Dubai, Sept 3 (AP/UNB) — An Iranian oil tanker pursued by the U.S. turned off its tracking beacon, leading to renewed speculation on Tuesday that it will head to Syria.
The disappearance of the Adrian Darya 1, formerly known as the Grace 1, follows a pattern of Iranian oil tankers turning off their Automatic Identification System to try and mask where they deliver their cargo amid U.S. sanctions targeting Iran's energy industry.
Meanwhile, Iranian President Hassan Rouhani reiterated on Tuesday that Tehran will not enter into direct talks with the U.S. unless Washington rejoins the 2015 nuclear deal that President Donald Trump withdrew America from over a year ago.
Trump's withdrawal and the imposition of heavy economic sanctions on Iran have blocked it from selling its crude oil abroad, a crucial source of government funding for the Islamic Republic. Meanwhile, tensions have spiked across the Persian Gulf over mysterious tanker explosions, the shooting down of a U.S. military surveillance drone by Iran and America deploying more troops and warplanes to the region.
The Adrian Darya, which carries 2.1 million barrels of Iranian crude worth some $130 million, switched off its AIS beacon just before 1600 GMT Monday, according to the ship-tracking website MarineTraffic.com. The ship was some 45 nautical miles (83 kilometers) off the coast of Lebanon and Syria, heading north at its last report.
Earlier, Secretary of State Mike Pompeo had alleged the U.S. had intelligence that the Adrian Darya would head to the Syrian port of Tartus, just a short distance from its last reported position.
The actions of the Adrian Darya follow a pattern of other Iranian ships turning off their trackers once they reach near Cyprus in the Mediterranean Sea, said Ranjith Raja, a lead analyst at the data firm Refinitiv.
Based on the fact Turkey has stopped taking Iranian crude oil and Syria historically has taken around 1 million barrels of crude oil a month from Iran, Raja said it was likely the ship would be offloading its cargo in Syria. That could see it transfer crude oil on smaller vessels, allowing it to be taken to port, he said.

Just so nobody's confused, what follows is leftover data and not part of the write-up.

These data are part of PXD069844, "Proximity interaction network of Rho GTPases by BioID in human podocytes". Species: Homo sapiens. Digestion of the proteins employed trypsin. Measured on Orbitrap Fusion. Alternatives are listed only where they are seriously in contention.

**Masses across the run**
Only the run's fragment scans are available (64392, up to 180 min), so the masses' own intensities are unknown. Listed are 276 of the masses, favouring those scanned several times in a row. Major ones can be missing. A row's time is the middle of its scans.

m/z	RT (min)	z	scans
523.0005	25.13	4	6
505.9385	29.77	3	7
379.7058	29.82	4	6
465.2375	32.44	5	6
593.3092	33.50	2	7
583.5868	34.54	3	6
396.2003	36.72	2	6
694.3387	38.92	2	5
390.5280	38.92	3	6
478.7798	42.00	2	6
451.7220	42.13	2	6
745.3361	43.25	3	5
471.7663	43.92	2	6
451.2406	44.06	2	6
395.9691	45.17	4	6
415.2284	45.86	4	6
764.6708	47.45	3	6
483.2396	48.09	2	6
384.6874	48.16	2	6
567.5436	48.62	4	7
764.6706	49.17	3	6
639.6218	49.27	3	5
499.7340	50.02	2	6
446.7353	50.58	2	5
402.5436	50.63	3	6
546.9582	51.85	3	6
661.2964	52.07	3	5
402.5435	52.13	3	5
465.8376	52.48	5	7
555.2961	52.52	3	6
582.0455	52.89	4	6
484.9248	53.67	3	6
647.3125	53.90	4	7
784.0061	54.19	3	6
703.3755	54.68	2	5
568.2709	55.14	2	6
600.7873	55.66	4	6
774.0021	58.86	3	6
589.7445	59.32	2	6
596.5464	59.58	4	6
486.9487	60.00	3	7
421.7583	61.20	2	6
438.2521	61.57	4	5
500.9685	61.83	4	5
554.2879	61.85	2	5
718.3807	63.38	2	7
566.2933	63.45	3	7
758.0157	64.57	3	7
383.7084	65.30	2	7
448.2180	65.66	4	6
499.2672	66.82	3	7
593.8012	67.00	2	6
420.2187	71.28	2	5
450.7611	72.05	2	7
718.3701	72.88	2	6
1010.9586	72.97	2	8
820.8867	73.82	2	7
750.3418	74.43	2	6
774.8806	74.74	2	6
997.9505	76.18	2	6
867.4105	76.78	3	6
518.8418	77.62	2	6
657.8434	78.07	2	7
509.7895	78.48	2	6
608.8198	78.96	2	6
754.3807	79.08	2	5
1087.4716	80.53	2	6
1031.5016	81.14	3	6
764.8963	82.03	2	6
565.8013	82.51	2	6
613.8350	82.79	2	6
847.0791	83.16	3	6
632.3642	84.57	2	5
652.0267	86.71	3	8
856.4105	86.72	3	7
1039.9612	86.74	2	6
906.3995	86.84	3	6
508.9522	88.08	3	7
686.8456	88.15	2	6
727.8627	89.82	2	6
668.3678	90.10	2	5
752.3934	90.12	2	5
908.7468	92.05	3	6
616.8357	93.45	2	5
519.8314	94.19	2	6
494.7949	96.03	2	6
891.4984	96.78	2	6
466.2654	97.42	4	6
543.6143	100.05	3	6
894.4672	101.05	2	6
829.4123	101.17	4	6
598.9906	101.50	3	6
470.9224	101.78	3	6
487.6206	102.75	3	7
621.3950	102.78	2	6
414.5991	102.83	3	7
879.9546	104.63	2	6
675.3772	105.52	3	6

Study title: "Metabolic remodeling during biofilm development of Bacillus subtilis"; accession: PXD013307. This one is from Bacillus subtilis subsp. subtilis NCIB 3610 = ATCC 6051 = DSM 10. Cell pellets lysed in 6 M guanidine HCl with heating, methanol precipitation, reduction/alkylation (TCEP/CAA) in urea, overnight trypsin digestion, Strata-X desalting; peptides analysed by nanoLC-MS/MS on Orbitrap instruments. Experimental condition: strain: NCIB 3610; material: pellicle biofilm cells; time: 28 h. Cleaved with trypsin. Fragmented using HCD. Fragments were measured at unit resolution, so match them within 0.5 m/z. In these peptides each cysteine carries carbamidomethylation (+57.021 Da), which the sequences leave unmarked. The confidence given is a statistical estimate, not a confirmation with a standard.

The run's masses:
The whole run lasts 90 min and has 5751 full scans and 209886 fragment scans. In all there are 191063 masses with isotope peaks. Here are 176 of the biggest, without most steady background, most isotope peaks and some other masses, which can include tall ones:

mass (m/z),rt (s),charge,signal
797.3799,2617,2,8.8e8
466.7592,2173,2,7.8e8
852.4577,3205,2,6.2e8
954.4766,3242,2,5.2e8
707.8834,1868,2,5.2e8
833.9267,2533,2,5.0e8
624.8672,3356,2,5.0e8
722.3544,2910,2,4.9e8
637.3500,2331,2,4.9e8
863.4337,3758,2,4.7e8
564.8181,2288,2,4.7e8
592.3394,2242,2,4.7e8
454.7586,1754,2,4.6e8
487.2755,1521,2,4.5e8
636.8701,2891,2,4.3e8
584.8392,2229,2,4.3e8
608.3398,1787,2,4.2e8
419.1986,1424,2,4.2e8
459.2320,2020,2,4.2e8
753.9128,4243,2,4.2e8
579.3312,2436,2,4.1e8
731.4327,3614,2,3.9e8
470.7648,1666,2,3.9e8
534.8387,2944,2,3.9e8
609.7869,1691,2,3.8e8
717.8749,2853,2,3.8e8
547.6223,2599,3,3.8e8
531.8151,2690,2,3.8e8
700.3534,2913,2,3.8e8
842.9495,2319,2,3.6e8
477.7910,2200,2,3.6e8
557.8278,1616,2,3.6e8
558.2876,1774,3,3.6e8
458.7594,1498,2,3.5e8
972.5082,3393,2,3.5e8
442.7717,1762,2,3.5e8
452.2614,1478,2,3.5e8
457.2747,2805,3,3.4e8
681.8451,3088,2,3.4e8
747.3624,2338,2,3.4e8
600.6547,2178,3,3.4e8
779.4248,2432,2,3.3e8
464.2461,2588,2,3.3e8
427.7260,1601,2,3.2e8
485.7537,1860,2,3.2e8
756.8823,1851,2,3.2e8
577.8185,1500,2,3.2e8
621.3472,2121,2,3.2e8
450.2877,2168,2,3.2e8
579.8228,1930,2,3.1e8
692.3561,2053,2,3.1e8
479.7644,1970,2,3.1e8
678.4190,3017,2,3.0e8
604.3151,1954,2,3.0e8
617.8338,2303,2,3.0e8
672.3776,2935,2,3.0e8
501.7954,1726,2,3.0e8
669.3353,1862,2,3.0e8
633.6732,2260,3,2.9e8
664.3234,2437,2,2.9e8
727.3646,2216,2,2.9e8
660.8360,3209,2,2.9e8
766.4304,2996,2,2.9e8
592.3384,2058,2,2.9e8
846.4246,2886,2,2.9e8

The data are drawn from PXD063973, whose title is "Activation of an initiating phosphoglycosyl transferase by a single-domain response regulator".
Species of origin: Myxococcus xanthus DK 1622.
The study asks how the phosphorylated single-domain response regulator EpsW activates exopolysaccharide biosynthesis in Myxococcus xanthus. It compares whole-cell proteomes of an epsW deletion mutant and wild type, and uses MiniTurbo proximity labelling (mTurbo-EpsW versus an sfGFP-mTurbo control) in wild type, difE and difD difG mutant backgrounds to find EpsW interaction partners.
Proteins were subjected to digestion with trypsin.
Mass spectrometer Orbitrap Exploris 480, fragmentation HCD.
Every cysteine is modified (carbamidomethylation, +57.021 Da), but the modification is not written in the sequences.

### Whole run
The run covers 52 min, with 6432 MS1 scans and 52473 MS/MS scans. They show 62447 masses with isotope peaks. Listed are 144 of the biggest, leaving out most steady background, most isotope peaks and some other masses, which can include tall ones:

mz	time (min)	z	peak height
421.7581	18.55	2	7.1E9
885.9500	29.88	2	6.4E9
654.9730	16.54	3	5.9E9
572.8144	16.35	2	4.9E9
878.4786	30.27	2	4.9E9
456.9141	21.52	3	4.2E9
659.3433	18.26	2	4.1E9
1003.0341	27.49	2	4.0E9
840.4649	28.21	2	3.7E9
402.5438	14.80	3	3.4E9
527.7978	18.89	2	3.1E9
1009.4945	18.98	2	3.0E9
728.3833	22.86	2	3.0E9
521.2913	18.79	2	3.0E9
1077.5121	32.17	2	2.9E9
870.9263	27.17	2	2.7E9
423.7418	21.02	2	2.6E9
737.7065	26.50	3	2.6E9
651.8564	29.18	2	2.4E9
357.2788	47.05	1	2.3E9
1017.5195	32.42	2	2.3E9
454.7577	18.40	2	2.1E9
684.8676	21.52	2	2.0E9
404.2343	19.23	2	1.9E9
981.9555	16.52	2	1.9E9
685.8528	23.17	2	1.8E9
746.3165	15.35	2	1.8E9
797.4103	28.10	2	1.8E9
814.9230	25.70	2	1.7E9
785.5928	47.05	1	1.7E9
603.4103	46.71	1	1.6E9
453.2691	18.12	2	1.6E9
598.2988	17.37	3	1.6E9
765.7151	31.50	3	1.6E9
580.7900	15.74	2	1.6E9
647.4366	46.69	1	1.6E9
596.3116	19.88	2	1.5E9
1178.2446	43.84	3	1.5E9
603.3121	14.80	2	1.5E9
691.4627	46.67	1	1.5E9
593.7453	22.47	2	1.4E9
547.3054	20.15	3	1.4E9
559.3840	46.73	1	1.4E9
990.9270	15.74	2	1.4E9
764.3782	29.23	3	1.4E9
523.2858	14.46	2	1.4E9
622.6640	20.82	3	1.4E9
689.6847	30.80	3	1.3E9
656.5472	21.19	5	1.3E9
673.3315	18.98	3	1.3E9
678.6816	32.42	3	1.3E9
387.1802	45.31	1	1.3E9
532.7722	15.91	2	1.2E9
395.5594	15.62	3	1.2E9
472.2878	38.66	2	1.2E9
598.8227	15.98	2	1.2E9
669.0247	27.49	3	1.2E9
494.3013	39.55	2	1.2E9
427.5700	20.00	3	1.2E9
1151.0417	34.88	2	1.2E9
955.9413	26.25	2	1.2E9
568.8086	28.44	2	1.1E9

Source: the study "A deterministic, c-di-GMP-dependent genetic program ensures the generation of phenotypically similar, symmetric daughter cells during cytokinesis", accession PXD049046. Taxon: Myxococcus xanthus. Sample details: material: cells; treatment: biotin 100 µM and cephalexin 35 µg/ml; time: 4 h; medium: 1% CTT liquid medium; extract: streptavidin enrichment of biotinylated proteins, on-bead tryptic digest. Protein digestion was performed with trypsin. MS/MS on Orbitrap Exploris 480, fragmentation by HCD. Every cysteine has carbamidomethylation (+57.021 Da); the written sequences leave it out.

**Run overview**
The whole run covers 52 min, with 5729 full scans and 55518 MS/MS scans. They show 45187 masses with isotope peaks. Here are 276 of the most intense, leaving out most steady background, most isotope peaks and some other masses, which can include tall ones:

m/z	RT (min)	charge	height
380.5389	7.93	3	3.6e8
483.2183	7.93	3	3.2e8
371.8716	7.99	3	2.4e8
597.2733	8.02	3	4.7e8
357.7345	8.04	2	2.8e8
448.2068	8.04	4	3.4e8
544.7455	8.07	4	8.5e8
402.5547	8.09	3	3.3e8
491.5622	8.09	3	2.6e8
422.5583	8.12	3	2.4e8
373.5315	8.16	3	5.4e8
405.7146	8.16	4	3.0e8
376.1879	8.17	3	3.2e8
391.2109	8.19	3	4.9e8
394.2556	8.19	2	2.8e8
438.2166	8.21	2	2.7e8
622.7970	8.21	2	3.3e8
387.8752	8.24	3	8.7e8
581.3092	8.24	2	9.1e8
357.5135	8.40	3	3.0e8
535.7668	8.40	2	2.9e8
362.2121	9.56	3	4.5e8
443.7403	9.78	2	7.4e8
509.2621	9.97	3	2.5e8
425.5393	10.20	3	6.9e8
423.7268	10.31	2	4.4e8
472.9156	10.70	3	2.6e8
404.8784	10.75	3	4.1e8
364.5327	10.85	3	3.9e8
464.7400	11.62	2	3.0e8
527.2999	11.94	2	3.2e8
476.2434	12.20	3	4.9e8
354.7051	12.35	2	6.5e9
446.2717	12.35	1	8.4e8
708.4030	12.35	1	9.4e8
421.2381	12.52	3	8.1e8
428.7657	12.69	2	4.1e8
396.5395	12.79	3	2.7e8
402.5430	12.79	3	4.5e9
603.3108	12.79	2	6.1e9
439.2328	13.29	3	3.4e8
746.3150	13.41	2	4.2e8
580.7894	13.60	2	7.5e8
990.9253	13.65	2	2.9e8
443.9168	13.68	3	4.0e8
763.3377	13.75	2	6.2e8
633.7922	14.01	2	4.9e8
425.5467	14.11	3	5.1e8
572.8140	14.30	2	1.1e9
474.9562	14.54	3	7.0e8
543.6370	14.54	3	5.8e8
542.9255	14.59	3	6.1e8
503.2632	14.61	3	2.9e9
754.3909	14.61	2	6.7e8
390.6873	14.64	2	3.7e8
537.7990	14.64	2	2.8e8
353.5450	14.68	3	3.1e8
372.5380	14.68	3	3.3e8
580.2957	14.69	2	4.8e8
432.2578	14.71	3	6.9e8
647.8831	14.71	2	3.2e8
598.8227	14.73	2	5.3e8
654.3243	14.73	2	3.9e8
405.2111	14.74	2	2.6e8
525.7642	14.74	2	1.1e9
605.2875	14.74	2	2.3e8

"The Iranian oil going to Syria is not something new," Raja said. "This is a known fact."
The oil shipment website Tanker Trackers similarly believes the Adrian Darya to be off Syria.
"It is now safe to assume she is in Syria's territorial waters," Tanker Trackers wrote on Twitter on Tuesday.
Iranian officials haven't identified who bought the Adrian Darya's cargo, only that it has been sold.
The U.S., which has sought to seize the tanker, alleged in federal court that the ship is owned by Iran's Revolutionary Guard, a paramilitary organization answerable only to Supreme Leader Ayatollah Ali Khamenei. The U.S. recently declared the Guard a terrorist organization, giving it greater power to pursue seizing its assets.
U.S. officials since have warned countries not to aid the Adrian Darya, which previously said it would be heading to Greece and Turkey before turning off its tracker Monday. Authorities in Gibraltar alleged the ship was bound for a refinery in Baniyas, Syria, when they seized it in early July. They ultimately let it go after holding it for weeks.
Meanwhile, Rouhani addressed Iran's parliament on Tuesday and touched on ongoing negotiations aimed at saving the country's unraveling nuclear deal. Under the landmark 2015 agreement, Iran agreed to limit its enrichment of uranium in exchange for the lifting of economic sanctions.
The International Atomic Energy Agency confirmed last week that Iran's stockpile of low-enriched uranium still exceeds the amount allowed by the deal. The U.N. agency also said Iran continues to enrich uranium up to 4.5%, above the 3.67% allowed under the deal but still far below weapons-grade levels of 90%.
Iran has warned it will take additional steps away from the accord on Friday if it doesn't get help from Europe to sell its oil abroad, calling it their "third step" away from the deal. An Iranian lawmaker has suggested France is proposing a $15 billion credit line for Tehran if it returns to the deal.
Rouhani told lawmakers that Iran wouldn't negotiate directly with the U.S. unless it returned to the deal. That's after speculation grew of a possible meeting between Trump and Iranian officials following an appearance by Iranian Foreign Minister Mohammad Javad Zarif at the Group of Seven meeting in August.